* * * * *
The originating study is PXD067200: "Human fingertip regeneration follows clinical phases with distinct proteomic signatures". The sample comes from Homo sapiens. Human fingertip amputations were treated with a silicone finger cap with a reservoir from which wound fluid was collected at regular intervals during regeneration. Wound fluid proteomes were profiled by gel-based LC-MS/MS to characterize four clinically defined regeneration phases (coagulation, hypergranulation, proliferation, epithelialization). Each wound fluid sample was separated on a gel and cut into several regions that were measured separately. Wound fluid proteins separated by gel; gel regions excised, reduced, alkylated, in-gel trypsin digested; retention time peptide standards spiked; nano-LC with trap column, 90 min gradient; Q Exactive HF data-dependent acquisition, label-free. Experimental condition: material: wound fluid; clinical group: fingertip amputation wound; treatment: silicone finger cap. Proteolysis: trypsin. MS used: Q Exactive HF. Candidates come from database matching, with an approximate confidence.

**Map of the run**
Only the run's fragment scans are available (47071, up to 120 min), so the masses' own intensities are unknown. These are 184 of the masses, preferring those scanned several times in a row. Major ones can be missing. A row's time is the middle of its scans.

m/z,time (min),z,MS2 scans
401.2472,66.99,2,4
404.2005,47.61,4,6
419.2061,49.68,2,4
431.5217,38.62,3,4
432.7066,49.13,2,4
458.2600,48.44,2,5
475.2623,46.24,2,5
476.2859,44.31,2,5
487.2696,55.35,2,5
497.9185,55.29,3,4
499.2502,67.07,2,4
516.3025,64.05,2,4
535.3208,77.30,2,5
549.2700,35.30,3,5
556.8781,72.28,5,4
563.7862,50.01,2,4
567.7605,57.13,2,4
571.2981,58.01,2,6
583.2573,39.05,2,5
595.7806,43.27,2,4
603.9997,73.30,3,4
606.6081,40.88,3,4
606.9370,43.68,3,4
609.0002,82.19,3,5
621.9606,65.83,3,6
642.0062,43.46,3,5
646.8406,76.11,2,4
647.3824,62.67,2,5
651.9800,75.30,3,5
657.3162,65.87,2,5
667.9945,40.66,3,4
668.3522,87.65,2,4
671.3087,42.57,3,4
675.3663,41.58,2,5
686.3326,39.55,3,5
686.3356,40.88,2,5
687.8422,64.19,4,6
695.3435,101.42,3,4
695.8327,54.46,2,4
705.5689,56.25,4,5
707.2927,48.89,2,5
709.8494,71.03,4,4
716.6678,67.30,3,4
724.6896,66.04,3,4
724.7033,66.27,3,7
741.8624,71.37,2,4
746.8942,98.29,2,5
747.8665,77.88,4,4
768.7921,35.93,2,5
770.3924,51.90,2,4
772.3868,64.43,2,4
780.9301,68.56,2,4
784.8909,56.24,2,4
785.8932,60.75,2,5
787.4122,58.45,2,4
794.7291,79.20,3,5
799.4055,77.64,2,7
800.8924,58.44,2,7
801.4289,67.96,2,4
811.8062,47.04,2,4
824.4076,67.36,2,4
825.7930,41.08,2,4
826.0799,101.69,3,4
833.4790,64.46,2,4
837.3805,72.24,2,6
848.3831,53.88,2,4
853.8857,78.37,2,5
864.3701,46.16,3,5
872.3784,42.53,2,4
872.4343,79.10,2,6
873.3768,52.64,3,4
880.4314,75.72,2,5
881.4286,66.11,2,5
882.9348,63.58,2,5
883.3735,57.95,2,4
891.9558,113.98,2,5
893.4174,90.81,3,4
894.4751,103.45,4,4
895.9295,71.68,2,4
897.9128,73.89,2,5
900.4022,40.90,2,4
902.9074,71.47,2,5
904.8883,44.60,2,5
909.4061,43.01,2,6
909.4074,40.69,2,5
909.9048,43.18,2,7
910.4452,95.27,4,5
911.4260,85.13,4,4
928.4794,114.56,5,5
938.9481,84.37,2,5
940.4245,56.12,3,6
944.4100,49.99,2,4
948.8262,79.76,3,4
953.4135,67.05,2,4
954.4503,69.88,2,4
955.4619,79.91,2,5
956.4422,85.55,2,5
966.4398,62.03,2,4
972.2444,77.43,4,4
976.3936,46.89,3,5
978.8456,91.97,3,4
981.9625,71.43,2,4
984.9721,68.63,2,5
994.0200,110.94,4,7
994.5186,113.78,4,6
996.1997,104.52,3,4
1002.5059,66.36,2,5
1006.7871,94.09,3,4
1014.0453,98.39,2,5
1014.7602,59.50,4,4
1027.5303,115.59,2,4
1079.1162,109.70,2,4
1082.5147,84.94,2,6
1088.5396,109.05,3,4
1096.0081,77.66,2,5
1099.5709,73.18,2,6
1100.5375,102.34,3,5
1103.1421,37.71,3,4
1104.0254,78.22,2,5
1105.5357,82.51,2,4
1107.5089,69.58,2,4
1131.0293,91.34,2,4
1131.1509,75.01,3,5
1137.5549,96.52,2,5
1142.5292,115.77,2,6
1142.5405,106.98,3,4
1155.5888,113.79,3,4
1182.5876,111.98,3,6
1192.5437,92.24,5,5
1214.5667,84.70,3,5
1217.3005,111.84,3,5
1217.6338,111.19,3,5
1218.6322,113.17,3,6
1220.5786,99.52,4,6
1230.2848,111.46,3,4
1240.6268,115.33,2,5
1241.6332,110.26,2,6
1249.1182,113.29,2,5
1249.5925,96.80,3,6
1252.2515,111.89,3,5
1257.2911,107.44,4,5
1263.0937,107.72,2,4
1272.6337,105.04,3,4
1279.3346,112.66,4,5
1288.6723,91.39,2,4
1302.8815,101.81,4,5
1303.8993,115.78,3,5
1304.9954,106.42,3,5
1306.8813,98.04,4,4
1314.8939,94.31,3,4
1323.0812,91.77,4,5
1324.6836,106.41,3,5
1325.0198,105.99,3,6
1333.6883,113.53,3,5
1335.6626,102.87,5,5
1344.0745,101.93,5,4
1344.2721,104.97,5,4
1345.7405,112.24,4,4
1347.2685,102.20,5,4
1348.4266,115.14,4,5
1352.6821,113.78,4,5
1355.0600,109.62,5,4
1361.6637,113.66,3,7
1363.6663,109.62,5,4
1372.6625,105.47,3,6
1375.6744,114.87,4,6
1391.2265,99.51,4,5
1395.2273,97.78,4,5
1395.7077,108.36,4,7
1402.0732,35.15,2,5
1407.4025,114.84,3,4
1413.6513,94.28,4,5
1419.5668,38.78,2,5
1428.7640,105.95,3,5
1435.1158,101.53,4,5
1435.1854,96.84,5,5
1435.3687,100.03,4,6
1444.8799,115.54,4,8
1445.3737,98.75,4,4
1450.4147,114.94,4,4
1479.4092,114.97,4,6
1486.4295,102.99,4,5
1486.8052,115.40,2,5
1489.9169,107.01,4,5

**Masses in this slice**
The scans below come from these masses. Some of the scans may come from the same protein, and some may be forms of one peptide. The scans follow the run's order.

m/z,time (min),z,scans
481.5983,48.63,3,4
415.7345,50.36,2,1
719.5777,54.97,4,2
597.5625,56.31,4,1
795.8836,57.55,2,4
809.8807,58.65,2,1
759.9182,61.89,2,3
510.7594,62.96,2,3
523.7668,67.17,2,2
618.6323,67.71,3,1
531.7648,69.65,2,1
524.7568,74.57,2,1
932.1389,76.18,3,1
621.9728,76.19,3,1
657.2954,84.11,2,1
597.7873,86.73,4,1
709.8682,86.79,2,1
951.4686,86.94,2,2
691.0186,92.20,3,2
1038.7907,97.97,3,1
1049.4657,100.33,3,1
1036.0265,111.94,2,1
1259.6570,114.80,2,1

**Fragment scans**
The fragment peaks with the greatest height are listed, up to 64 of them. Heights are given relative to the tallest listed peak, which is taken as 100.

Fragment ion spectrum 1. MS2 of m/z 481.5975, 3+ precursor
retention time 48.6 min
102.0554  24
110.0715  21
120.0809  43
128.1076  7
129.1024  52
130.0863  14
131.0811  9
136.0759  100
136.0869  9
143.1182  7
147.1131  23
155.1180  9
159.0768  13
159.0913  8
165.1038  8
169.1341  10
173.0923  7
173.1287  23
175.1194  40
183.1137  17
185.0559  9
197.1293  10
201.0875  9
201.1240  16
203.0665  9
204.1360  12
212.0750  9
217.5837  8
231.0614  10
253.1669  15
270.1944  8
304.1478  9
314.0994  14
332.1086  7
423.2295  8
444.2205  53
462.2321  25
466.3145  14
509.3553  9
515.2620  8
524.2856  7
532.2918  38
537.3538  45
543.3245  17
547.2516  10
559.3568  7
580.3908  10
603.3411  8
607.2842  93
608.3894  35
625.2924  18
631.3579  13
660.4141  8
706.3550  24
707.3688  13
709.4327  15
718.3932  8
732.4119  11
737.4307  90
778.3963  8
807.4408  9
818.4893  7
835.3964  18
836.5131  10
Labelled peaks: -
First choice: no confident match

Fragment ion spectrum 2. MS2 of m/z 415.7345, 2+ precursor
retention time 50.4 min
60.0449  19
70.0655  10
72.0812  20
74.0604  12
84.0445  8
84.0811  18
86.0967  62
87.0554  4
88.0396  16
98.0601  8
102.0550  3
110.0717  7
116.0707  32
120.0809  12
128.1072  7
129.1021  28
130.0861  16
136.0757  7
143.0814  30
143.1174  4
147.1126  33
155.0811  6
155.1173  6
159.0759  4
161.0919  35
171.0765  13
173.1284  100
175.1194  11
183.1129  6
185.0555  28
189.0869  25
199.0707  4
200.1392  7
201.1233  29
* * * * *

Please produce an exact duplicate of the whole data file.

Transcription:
The originating study is PXD067200: "Human fingertip regeneration follows clinical phases with distinct proteomic signatures". The sample comes from Homo sapiens. Human fingertip amputations were treated with a silicone finger cap with a reservoir from which wound fluid was collected at regular intervals during regeneration. Wound fluid proteomes were profiled by gel-based LC-MS/MS to characterize four clinically defined regeneration phases (coagulation, hypergranulation, proliferation, epithelialization). Each wound fluid sample was separated on a gel and cut into several regions that were measured separately. Wound fluid proteins separated by gel; gel regions excised, reduced, alkylated, in-gel trypsin digested; retention time peptide standards spiked; nano-LC with trap column, 90 min gradient; Q Exactive HF data-dependent acquisition, label-free. Experimental condition: material: wound fluid; clinical group: fingertip amputation wound; treatment: silicone finger cap. Proteolysis: trypsin. MS used: Q Exactive HF. Candidates come from database matching, with an approximate confidence.

**Map of the run**
Only the run's fragment scans are available (47071, up to 120 min), so the masses' own intensities are unknown. These are 184 of the masses, preferring those scanned several times in a row. Major ones can be missing. A row's time is the middle of its scans.

m/z,time (min),z,MS2 scans
401.2472,66.99,2,4
404.2005,47.61,4,6
419.2061,49.68,2,4
431.5217,38.62,3,4
432.7066,49.13,2,4
458.2600,48.44,2,5
475.2623,46.24,2,5
476.2859,44.31,2,5
487.2696,55.35,2,5
497.9185,55.29,3,4
499.2502,67.07,2,4
516.3025,64.05,2,4
535.3208,77.30,2,5
549.2700,35.30,3,5
556.8781,72.28,5,4
563.7862,50.01,2,4
567.7605,57.13,2,4
571.2981,58.01,2,6
583.2573,39.05,2,5
595.7806,43.27,2,4
603.9997,73.30,3,4
606.6081,40.88,3,4
606.9370,43.68,3,4
609.0002,82.19,3,5
621.9606,65.83,3,6
642.0062,43.46,3,5
646.8406,76.11,2,4
647.3824,62.67,2,5
651.9800,75.30,3,5
657.3162,65.87,2,5
667.9945,40.66,3,4
668.3522,87.65,2,4
671.3087,42.57,3,4
675.3663,41.58,2,5
686.3326,39.55,3,5
686.3356,40.88,2,5
687.8422,64.19,4,6
695.3435,101.42,3,4
695.8327,54.46,2,4
705.5689,56.25,4,5
707.2927,48.89,2,5
709.8494,71.03,4,4
716.6678,67.30,3,4
724.6896,66.04,3,4
724.7033,66.27,3,7
741.8624,71.37,2,4
746.8942,98.29,2,5
747.8665,77.88,4,4
768.7921,35.93,2,5
770.3924,51.90,2,4
772.3868,64.43,2,4
780.9301,68.56,2,4
784.8909,56.24,2,4
785.8932,60.75,2,5
787.4122,58.45,2,4
794.7291,79.20,3,5
799.4055,77.64,2,7
800.8924,58.44,2,7
801.4289,67.96,2,4
811.8062,47.04,2,4
824.4076,67.36,2,4
825.7930,41.08,2,4
826.0799,101.69,3,4
833.4790,64.46,2,4
837.3805,72.24,2,6
848.3831,53.88,2,4
853.8857,78.37,2,5
864.3701,46.16,3,5
872.3784,42.53,2,4
872.4343,79.10,2,6
873.3768,52.64,3,4
880.4314,75.72,2,5
881.4286,66.11,2,5
882.9348,63.58,2,5
883.3735,57.95,2,4
891.9558,113.98,2,5
893.4174,90.81,3,4
894.4751,103.45,4,4
895.9295,71.68,2,4
897.9128,73.89,2,5
900.4022,40.90,2,4
902.9074,71.47,2,5
904.8883,44.60,2,5
909.4061,43.01,2,6
909.4074,40.69,2,5
909.9048,43.18,2,7
910.4452,95.27,4,5
911.4260,85.13,4,4
928.4794,114.56,5,5
938.9481,84.37,2,5
940.4245,56.12,3,6
944.4100,49.99,2,4
948.8262,79.76,3,4
953.4135,67.05,2,4
954.4503,69.88,2,4
955.4619,79.91,2,5
956.4422,85.55,2,5
966.4398,62.03,2,4
972.2444,77.43,4,4
976.3936,46.89,3,5
978.8456,91.97,3,4
981.9625,71.43,2,4
984.9721,68.63,2,5
994.0200,110.94,4,7
994.5186,113.78,4,6
996.1997,104.52,3,4
1002.5059,66.36,2,5
1006.7871,94.09,3,4
1014.0453,98.39,2,5
1014.7602,59.50,4,4
1027.5303,115.59,2,4
1079.1162,109.70,2,4
1082.5147,84.94,2,6
1088.5396,109.05,3,4
1096.0081,77.66,2,5
1099.5709,73.18,2,6
1100.5375,102.34,3,5
1103.1421,37.71,3,4
1104.0254,78.22,2,5
1105.5357,82.51,2,4
1107.5089,69.58,2,4
1131.0293,91.34,2,4
1131.1509,75.01,3,5
1137.5549,96.52,2,5
1142.5292,115.77,2,6
1142.5405,106.98,3,4
1155.5888,113.79,3,4
1182.5876,111.98,3,6
1192.5437,92.24,5,5
1214.5667,84.70,3,5
1217.3005,111.84,3,5
1217.6338,111.19,3,5
1218.6322,113.17,3,6
1220.5786,99.52,4,6
1230.2848,111.46,3,4
1240.6268,115.33,2,5
1241.6332,110.26,2,6
1249.1182,113.29,2,5
1249.5925,96.80,3,6
1252.2515,111.89,3,5
1257.2911,107.44,4,5
1263.0937,107.72,2,4
1272.6337,105.04,3,4
1279.3346,112.66,4,5
1288.6723,91.39,2,4
1302.8815,101.81,4,5
1303.8993,115.78,3,5
1304.9954,106.42,3,5
1306.8813,98.04,4,4
1314.8939,94.31,3,4
1323.0812,91.77,4,5
1324.6836,106.41,3,5
1325.0198,105.99,3,6
1333.6883,113.53,3,5
1335.6626,102.87,5,5
1344.0745,101.93,5,4
1344.2721,104.97,5,4
1345.7405,112.24,4,4
1347.2685,102.20,5,4
1348.4266,115.14,4,5
1352.6821,113.78,4,5
1355.0600,109.62,5,4
1361.6637,113.66,3,7
1363.6663,109.62,5,4
1372.6625,105.47,3,6
1375.6744,114.87,4,6
1391.2265,99.51,4,5
1395.2273,97.78,4,5
1395.7077,108.36,4,7
1402.0732,35.15,2,5
1407.4025,114.84,3,4
1413.6513,94.28,4,5
1419.5668,38.78,2,5
1428.7640,105.95,3,5
1435.1158,101.53,4,5
1435.1854,96.84,5,5
1435.3687,100.03,4,6
1444.8799,115.54,4,8
1445.3737,98.75,4,4
1450.4147,114.94,4,4
1479.4092,114.97,4,6
1486.4295,102.99,4,5
1486.8052,115.40,2,5
1489.9169,107.01,4,5

**Masses in this slice**
The scans below come from these masses. Some of the scans may come from the same protein, and some may be forms of one peptide. The scans follow the run's order.

m/z,time (min),z,scans
481.5983,48.63,3,4
415.7345,50.36,2,1
719.5777,54.97,4,2
597.5625,56.31,4,1
795.8836,57.55,2,4
809.8807,58.65,2,1
759.9182,61.89,2,3
510.7594,62.96,2,3
523.7668,67.17,2,2
618.6323,67.71,3,1
531.7648,69.65,2,1
524.7568,74.57,2,1
932.1389,76.18,3,1
621.9728,76.19,3,1
657.2954,84.11,2,1
597.7873,86.73,4,1
709.8682,86.79,2,1
951.4686,86.94,2,2
691.0186,92.20,3,2
1038.7907,97.97,3,1
1049.4657,100.33,3,1
1036.0265,111.94,2,1
1259.6570,114.80,2,1

**Fragment scans**
The fragment peaks with the greatest height are listed, up to 64 of them. Heights are given relative to the tallest listed peak, which is taken as 100.

Fragment ion spectrum 1. MS2 of m/z 481.5975, 3+ precursor
retention time 48.6 min
102.0554  24
110.0715  21
120.0809  43
128.1076  7
129.1024  52
130.0863  14
131.0811  9
136.0759  100
136.0869  9
143.1182  7
147.1131  23
155.1180  9
159.0768  13
159.0913  8
165.1038  8
169.1341  10
173.0923  7
173.1287  23
175.1194  40
183.1137  17
185.0559  9
197.1293  10
201.0875  9
201.1240  16
203.0665  9
204.1360  12
212.0750  9
217.5837  8
231.0614  10
253.1669  15
270.1944  8
304.1478  9
314.0994  14
332.1086  7
423.2295  8
444.2205  53
462.2321  25
466.3145  14
509.3553  9
515.2620  8
524.2856  7
532.2918  38
537.3538  45
543.3245  17
547.2516  10
559.3568  7
580.3908  10
603.3411  8
607.2842  93
608.3894  35
625.2924  18
631.3579  13
660.4141  8
706.3550  24
707.3688  13
709.4327  15
718.3932  8
732.4119  11
737.4307  90
778.3963  8
807.4408  9
818.4893  7
835.3964  18
836.5131  10
Labelled peaks: -
First choice: no confident match

Fragment ion spectrum 2. MS2 of m/z 415.7345, 2+ precursor
retention time 50.4 min
60.0449  19
70.0655  10
72.0812  20
74.0604  12
84.0445  8
84.0811  18
86.0967  62
87.0554  4
88.0396  16
98.0601  8
102.0550  3
110.0717  7
116.0707  32
120.0809  12
128.1072  7
129.1021  28
130.0861  16
136.0757  7
143.0814  30
143.1174  4
147.1126  33
155.0811  6
155.1173  6
159.0759  4
161.0919  35
171.0765  13
173.1284  100
175.1194  11
183.1129  6
185.0555  28
189.0869  25
199.0707  4
200.1392  7
201.1233  29